The concept of a semi-autonomous adaptive cruise control system is developed that enjoys significant advantages over present-day adaptive cruise control systems in terms of highway safety and traffic flow. The semi-autonomous systems combine the advantages of autonomous vehicles with the advantages of fully automated highway systems in which vehicles operate cooperatively as a platoon. Unlike platoon systems, the semi-autonomous systems will be mediately deployable on present-day highways where both manually driven and adaptive cruise controlled vehicles can co-exist. The theoretical results in this paper show that the proposed system would be able to safely maintain smaller headway-gaps, would be string stable, and would be guaranteed to have smaller actuator inputs than a standard autonomous adaptive cruise control system. The simulation results in the paper indicate that more accurate and smoother tracking, smaller headway gaps, smaller control efforts and increased robustness to vehicle dynamics are achieved by semi-autonomous control.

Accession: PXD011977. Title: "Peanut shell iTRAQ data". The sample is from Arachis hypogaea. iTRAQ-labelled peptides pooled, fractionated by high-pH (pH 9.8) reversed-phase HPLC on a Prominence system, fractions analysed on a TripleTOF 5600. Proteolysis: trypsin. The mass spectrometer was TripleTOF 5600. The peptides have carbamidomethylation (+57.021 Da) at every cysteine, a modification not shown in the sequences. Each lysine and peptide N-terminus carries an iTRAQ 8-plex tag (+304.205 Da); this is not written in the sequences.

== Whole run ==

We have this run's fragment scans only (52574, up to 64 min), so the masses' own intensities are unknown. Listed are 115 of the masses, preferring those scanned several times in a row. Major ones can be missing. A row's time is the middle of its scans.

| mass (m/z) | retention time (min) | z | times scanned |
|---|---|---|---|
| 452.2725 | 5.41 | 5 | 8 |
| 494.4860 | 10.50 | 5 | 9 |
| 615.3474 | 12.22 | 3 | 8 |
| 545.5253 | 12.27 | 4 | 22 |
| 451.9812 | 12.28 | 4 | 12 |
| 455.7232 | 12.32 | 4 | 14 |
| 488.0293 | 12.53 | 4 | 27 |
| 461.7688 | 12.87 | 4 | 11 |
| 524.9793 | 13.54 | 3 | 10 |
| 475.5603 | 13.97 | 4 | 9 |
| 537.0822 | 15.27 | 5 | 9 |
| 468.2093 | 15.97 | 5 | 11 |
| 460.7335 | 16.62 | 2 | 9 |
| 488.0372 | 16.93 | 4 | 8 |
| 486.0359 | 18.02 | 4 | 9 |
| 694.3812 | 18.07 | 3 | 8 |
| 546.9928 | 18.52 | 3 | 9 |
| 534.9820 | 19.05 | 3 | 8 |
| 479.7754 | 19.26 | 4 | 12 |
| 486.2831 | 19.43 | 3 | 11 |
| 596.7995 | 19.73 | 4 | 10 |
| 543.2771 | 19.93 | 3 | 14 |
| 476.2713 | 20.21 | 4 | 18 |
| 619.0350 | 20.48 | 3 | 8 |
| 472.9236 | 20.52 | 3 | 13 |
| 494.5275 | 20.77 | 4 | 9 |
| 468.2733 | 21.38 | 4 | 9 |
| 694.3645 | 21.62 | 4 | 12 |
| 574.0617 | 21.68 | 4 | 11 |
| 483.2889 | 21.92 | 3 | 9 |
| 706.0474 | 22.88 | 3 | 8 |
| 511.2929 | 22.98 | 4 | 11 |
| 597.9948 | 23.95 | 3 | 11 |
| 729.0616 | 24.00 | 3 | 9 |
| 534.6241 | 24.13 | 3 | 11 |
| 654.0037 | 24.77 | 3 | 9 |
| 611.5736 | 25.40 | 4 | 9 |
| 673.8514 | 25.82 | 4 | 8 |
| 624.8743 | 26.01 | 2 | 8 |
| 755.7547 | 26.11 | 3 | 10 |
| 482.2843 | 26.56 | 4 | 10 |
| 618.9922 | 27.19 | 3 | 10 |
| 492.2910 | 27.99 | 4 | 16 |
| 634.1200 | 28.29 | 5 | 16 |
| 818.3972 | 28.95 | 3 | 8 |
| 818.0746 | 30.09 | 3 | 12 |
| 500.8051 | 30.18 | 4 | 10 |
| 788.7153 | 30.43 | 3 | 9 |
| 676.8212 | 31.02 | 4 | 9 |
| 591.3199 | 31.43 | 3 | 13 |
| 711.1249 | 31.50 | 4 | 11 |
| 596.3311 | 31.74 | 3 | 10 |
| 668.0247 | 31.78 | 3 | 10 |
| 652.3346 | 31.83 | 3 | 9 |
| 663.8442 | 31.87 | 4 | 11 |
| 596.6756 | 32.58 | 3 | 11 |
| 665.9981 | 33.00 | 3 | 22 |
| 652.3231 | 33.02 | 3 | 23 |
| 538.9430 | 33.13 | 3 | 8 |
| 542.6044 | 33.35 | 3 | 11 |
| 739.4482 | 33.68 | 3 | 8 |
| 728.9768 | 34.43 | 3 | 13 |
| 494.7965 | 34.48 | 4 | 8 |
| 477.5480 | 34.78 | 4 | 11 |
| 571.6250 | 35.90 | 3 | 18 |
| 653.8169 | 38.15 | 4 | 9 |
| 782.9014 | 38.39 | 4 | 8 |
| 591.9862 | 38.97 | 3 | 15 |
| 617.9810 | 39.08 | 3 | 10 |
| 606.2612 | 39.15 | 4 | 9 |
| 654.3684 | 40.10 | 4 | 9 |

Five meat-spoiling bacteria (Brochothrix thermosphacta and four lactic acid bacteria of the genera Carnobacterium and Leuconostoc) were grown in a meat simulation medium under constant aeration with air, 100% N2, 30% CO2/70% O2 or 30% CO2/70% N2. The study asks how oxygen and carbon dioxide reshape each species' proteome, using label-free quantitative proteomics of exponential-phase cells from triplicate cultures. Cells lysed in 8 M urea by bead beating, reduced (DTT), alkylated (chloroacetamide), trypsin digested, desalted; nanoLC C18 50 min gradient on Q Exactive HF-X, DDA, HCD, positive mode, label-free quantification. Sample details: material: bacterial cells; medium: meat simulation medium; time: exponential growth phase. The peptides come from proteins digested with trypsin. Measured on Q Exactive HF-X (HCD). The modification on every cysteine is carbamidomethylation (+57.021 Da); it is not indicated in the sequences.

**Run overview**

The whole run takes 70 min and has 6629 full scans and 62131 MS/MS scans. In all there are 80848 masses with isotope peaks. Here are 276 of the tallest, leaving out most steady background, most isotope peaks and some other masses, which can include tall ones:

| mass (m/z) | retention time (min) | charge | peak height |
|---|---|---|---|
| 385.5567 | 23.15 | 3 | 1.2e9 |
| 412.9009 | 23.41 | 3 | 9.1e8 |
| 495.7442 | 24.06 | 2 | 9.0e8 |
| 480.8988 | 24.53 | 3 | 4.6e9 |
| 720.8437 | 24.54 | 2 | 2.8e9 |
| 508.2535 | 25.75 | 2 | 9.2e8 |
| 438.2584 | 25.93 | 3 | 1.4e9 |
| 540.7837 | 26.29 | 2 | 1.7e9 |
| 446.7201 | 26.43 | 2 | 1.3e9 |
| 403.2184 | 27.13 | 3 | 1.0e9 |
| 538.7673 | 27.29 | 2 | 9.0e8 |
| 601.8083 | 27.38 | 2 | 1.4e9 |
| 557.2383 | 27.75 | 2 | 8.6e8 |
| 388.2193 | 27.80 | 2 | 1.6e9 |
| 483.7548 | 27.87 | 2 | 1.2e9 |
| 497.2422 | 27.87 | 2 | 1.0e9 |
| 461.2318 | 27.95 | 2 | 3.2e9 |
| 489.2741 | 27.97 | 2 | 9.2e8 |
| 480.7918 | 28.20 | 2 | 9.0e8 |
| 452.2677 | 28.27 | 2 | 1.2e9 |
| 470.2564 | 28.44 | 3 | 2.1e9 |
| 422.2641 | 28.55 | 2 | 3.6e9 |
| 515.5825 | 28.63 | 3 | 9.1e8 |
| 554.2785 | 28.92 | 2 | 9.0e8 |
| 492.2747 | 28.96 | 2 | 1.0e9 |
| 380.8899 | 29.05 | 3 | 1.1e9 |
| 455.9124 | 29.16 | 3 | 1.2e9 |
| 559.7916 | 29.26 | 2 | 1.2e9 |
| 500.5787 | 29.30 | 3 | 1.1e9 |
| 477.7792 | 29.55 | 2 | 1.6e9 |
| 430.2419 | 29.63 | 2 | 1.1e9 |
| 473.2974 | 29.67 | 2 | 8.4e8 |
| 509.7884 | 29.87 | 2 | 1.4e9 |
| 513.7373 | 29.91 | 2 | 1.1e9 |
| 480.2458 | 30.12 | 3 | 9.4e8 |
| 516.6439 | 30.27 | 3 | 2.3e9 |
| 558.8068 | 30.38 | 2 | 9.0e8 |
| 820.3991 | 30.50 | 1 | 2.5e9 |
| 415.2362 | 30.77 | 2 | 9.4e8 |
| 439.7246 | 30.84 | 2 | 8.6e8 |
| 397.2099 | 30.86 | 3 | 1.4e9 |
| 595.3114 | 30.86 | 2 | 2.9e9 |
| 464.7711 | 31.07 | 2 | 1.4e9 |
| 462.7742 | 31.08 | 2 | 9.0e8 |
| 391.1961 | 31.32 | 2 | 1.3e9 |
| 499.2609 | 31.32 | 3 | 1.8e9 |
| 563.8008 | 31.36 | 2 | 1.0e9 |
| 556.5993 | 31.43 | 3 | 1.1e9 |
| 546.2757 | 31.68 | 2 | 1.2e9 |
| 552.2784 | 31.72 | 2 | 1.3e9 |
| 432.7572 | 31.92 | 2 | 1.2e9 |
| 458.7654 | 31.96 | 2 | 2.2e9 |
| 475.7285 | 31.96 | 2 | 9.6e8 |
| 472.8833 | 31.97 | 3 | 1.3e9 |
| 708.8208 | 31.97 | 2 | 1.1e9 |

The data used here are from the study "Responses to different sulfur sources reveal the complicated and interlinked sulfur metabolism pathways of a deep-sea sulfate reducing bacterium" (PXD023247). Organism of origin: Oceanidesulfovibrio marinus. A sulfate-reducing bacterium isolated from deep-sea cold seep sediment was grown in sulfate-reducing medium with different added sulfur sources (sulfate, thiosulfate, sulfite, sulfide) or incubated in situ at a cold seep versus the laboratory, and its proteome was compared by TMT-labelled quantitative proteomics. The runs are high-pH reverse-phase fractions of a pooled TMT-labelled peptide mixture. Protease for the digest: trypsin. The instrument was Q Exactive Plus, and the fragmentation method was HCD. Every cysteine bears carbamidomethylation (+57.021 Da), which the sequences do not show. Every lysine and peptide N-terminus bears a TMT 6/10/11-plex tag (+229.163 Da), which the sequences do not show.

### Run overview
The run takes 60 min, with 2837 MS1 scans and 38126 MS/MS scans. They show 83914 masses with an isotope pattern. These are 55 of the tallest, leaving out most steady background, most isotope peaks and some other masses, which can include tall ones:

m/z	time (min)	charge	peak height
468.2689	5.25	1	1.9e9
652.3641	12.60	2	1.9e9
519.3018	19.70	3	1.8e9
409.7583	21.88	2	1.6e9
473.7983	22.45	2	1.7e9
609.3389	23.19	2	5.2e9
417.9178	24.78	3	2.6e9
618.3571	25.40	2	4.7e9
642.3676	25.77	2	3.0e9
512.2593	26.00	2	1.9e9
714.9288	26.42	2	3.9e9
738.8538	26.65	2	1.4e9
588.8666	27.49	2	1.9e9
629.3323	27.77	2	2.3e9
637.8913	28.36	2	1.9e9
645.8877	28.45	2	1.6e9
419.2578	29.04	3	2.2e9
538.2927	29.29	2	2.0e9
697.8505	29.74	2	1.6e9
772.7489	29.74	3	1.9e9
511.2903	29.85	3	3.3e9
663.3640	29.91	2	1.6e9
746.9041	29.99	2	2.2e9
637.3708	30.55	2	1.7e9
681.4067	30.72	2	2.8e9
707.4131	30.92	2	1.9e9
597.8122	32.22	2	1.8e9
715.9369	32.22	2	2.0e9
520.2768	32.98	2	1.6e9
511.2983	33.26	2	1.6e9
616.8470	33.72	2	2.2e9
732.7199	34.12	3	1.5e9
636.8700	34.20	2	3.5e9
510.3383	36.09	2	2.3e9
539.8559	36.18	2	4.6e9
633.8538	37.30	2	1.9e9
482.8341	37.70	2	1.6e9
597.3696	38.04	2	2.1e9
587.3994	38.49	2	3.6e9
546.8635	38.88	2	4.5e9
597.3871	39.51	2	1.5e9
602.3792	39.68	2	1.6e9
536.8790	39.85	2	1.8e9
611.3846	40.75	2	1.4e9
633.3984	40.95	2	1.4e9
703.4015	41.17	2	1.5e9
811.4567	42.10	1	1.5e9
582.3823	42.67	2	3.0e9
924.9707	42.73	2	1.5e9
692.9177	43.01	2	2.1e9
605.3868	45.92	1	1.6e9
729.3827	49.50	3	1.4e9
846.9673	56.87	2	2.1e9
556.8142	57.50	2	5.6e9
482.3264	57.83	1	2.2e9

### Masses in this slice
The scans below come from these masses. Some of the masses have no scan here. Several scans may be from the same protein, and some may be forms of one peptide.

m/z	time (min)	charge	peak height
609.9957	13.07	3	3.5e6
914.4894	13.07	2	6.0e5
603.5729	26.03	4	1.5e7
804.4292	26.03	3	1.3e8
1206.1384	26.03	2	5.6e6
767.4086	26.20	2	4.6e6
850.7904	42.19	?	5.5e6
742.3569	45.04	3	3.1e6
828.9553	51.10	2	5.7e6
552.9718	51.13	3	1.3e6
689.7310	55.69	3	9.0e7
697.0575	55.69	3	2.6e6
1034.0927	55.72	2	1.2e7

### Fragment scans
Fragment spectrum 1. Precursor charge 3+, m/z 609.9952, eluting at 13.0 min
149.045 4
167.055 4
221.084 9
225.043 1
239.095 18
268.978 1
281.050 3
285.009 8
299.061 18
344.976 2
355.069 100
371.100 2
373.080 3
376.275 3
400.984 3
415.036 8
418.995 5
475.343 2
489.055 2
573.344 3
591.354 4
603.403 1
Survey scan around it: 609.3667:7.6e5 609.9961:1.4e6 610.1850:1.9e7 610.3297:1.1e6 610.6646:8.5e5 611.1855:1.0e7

|Original language||English (US)|
|Number of pages||5|
|Journal||Proceedings of the American Control Conference|
|State||Published - Dec 1 1999|